Fourth (and best), I rediscovered the books from the summer reading lists of my school days. With my workdays filled with a dizzying array of technical buzzwords and financial reporting, I began to crave humanity and, as it turns out, the humanities. At 24, I lived in a group house in Cambridge, Massachusetts — one step up from college living, given the larger portion of my closet allocated to grown-up clothes, but still a bit dodgy in the furnishings department. My bookshelf held mostly college textbooks, and, in a nod to my mother’s insistence that I not leave so much of my “crap” at home, a selection of paperback classics from high school.
Why I kept them, I don’t know. When they were originally assigned, I viewed them with great contempt. As a teen, I hated being told I had to read anything. And, from a teenage-snark perspective, what was I going to learn from a fisherman (The Old Man and The Sea), a prude (The Scarlet Letter), and a dark and depressing legal drama (The Crucible)? I remember regarding my teachers with great skepticism as they explained the patterns of symbolism and embedded social commentary in the texts. At the time, I thought (or wanted to think), maybe Hemingway just wanted to write about a grumpy old salt. And maybe Hawthorne was ahead of his time with his Puritan shun-loving intrigue. (Did The Scarlet Letter inspire the multi-million-dollar Amish-romance genre? OK, probably a stretch.)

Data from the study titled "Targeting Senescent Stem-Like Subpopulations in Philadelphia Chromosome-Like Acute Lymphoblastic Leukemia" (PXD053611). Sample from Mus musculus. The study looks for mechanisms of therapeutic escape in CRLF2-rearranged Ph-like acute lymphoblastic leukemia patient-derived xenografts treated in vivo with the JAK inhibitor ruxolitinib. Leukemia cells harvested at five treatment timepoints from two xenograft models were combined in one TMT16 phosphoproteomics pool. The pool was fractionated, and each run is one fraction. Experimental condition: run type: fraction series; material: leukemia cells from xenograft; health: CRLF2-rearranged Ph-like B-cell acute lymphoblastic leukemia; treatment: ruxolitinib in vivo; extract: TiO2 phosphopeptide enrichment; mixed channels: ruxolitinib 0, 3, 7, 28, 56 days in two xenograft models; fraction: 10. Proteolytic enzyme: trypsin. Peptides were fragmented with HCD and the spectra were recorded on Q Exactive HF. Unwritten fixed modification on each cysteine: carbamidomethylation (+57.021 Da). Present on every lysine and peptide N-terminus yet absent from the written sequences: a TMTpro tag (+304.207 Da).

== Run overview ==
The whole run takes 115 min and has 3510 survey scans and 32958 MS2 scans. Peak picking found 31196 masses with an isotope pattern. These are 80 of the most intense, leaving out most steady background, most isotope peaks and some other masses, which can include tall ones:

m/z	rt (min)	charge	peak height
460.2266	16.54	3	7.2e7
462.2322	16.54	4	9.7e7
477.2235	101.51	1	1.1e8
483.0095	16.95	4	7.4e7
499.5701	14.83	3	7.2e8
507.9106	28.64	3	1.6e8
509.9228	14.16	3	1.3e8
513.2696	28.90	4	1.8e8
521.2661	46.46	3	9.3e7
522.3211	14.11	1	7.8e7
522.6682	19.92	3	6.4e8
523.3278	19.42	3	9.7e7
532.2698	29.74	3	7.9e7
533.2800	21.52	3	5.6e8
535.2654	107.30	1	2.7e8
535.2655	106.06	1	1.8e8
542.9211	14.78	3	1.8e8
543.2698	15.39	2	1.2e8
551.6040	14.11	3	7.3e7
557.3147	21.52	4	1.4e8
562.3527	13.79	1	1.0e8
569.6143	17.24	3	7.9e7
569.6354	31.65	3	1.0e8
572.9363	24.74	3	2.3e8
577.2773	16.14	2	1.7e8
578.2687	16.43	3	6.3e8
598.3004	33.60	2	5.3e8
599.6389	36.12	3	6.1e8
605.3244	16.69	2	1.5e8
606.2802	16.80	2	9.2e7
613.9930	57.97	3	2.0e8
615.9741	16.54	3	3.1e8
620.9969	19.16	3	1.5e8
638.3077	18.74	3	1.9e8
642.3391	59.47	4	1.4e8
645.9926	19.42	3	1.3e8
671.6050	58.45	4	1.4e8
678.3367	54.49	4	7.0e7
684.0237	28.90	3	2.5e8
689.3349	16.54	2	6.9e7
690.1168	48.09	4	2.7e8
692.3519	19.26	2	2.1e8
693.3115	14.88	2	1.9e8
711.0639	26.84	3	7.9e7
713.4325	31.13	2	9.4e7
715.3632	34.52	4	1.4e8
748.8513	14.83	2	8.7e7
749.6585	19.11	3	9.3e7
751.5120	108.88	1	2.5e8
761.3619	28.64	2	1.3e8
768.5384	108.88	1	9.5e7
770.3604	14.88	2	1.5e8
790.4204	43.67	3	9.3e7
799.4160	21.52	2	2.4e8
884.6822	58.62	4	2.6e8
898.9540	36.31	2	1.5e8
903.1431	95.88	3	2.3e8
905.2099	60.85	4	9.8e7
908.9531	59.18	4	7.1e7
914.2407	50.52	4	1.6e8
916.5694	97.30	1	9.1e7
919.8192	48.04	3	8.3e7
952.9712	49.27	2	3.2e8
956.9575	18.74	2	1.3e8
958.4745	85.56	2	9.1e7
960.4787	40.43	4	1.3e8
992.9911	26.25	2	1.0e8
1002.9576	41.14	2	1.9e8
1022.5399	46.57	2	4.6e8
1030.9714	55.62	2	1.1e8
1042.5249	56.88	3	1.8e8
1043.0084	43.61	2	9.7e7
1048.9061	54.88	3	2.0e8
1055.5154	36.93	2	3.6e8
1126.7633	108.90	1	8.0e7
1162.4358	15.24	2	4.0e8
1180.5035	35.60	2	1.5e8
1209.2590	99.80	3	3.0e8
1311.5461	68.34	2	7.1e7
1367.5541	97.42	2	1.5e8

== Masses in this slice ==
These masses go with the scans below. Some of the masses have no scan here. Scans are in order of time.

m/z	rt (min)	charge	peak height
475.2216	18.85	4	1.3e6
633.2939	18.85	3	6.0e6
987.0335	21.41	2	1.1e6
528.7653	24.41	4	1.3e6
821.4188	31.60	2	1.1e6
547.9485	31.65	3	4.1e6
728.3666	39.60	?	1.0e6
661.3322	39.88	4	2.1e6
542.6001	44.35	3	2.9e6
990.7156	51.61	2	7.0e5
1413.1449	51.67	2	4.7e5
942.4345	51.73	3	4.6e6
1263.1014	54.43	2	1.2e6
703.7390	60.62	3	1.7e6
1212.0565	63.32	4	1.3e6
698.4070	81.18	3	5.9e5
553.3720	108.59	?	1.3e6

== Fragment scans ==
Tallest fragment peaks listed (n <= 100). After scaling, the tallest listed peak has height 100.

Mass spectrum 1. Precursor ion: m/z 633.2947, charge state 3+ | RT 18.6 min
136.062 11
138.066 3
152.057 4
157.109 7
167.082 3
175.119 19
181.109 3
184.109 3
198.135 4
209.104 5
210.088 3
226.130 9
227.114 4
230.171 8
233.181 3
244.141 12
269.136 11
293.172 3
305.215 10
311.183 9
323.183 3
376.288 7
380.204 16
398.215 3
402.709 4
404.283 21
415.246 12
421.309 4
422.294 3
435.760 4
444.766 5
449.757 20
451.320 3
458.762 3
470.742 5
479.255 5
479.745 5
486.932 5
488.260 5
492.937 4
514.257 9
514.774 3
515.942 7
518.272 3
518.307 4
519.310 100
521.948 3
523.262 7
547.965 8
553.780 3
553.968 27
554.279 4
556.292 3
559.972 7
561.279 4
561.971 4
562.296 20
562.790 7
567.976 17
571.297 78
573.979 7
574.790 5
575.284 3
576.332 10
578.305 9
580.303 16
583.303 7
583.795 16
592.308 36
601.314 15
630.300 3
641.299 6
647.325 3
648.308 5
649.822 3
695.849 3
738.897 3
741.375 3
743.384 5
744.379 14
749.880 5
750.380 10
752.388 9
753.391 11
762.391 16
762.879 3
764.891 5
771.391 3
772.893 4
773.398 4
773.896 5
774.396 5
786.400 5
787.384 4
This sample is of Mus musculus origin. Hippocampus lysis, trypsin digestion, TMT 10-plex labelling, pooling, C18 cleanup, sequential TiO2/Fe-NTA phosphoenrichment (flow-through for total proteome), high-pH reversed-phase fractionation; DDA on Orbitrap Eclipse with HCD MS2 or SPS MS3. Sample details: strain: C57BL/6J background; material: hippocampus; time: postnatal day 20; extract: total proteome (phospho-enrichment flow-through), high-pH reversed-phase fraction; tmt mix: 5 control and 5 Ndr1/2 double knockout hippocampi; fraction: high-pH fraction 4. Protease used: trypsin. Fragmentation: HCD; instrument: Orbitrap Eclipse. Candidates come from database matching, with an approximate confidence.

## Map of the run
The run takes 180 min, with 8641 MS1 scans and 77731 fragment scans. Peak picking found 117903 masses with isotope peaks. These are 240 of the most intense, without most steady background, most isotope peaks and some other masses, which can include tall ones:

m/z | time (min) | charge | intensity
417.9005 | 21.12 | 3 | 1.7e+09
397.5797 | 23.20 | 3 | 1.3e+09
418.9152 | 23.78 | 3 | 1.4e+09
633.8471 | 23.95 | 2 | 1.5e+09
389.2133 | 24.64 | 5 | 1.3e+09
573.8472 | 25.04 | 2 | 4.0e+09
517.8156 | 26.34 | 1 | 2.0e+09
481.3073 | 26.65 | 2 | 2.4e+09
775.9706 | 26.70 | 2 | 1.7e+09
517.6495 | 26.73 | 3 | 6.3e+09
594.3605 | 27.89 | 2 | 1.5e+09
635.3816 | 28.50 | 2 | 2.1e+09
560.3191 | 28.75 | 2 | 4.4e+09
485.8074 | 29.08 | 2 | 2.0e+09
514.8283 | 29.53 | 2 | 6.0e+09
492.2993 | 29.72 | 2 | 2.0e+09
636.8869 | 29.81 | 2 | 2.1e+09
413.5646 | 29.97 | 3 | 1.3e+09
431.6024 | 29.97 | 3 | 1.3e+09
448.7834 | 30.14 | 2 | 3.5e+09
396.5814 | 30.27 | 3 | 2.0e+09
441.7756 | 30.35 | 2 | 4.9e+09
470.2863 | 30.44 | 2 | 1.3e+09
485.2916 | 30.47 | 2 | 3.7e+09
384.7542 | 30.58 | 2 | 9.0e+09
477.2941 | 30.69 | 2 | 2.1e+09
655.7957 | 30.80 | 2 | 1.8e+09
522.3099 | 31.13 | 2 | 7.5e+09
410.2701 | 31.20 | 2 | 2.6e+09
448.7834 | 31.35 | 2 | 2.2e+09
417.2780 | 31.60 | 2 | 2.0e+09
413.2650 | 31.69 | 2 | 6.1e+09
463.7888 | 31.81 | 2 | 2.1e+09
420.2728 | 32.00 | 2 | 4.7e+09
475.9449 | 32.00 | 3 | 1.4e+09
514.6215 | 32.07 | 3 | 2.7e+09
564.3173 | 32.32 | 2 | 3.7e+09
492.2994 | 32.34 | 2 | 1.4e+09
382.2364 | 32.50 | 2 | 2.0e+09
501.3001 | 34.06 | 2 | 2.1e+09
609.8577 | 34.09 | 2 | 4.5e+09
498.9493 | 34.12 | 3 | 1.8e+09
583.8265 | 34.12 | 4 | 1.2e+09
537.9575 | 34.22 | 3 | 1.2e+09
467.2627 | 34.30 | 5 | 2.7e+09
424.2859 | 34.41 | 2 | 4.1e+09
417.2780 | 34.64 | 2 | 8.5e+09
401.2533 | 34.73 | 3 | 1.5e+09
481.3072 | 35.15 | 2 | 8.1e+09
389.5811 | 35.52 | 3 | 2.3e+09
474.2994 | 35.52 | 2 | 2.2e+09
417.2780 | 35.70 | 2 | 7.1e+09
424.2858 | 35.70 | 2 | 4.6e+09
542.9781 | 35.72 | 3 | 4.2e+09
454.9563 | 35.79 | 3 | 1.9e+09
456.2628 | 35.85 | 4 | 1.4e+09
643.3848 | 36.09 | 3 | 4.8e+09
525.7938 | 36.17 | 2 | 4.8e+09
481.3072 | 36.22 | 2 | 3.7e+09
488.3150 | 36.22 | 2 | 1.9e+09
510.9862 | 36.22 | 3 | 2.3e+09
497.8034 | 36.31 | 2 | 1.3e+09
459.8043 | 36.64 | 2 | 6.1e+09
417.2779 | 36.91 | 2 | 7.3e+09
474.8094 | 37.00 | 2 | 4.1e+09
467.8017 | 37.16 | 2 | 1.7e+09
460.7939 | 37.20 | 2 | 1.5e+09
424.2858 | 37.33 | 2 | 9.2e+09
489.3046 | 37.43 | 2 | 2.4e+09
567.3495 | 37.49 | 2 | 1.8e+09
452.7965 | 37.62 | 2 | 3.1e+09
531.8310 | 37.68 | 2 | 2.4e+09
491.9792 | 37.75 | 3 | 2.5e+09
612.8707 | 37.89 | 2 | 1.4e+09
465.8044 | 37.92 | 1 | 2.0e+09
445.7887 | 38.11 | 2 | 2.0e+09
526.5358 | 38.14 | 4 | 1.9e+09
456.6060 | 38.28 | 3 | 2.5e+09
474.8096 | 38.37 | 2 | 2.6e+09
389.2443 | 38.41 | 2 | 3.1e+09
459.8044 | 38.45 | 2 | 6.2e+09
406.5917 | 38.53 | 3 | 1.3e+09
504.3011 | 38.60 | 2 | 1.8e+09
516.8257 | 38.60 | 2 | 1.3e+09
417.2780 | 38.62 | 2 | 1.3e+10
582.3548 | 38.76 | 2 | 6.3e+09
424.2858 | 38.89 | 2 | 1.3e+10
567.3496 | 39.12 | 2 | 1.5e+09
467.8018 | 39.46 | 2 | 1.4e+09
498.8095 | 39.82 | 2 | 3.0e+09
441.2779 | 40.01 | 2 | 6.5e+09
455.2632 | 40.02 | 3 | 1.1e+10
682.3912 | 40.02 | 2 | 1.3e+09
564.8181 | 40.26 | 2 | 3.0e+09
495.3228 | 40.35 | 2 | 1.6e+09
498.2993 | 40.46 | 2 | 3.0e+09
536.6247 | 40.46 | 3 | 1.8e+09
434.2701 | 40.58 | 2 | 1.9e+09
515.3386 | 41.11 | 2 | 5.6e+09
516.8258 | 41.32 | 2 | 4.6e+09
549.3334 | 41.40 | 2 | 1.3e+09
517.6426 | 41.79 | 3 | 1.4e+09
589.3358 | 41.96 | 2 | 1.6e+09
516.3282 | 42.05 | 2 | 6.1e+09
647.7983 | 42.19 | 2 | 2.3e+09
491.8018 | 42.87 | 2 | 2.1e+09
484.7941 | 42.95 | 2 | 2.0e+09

At 24, my teen front fell away and I reread the classics voraciously. My adolescent fear of forming, venturing, and defending my own opinions faded. My juvenile reticence to see nuance and parallels ended. My pubescent hormonal impulse to oppose whatever an “adult” said dulled. In short, I grew out of my instinct to react and act defensively. In its place, I felt a need to be confident in my own opinions. And, therefore, my need to feel proactive and prepared with verifiable facts grew.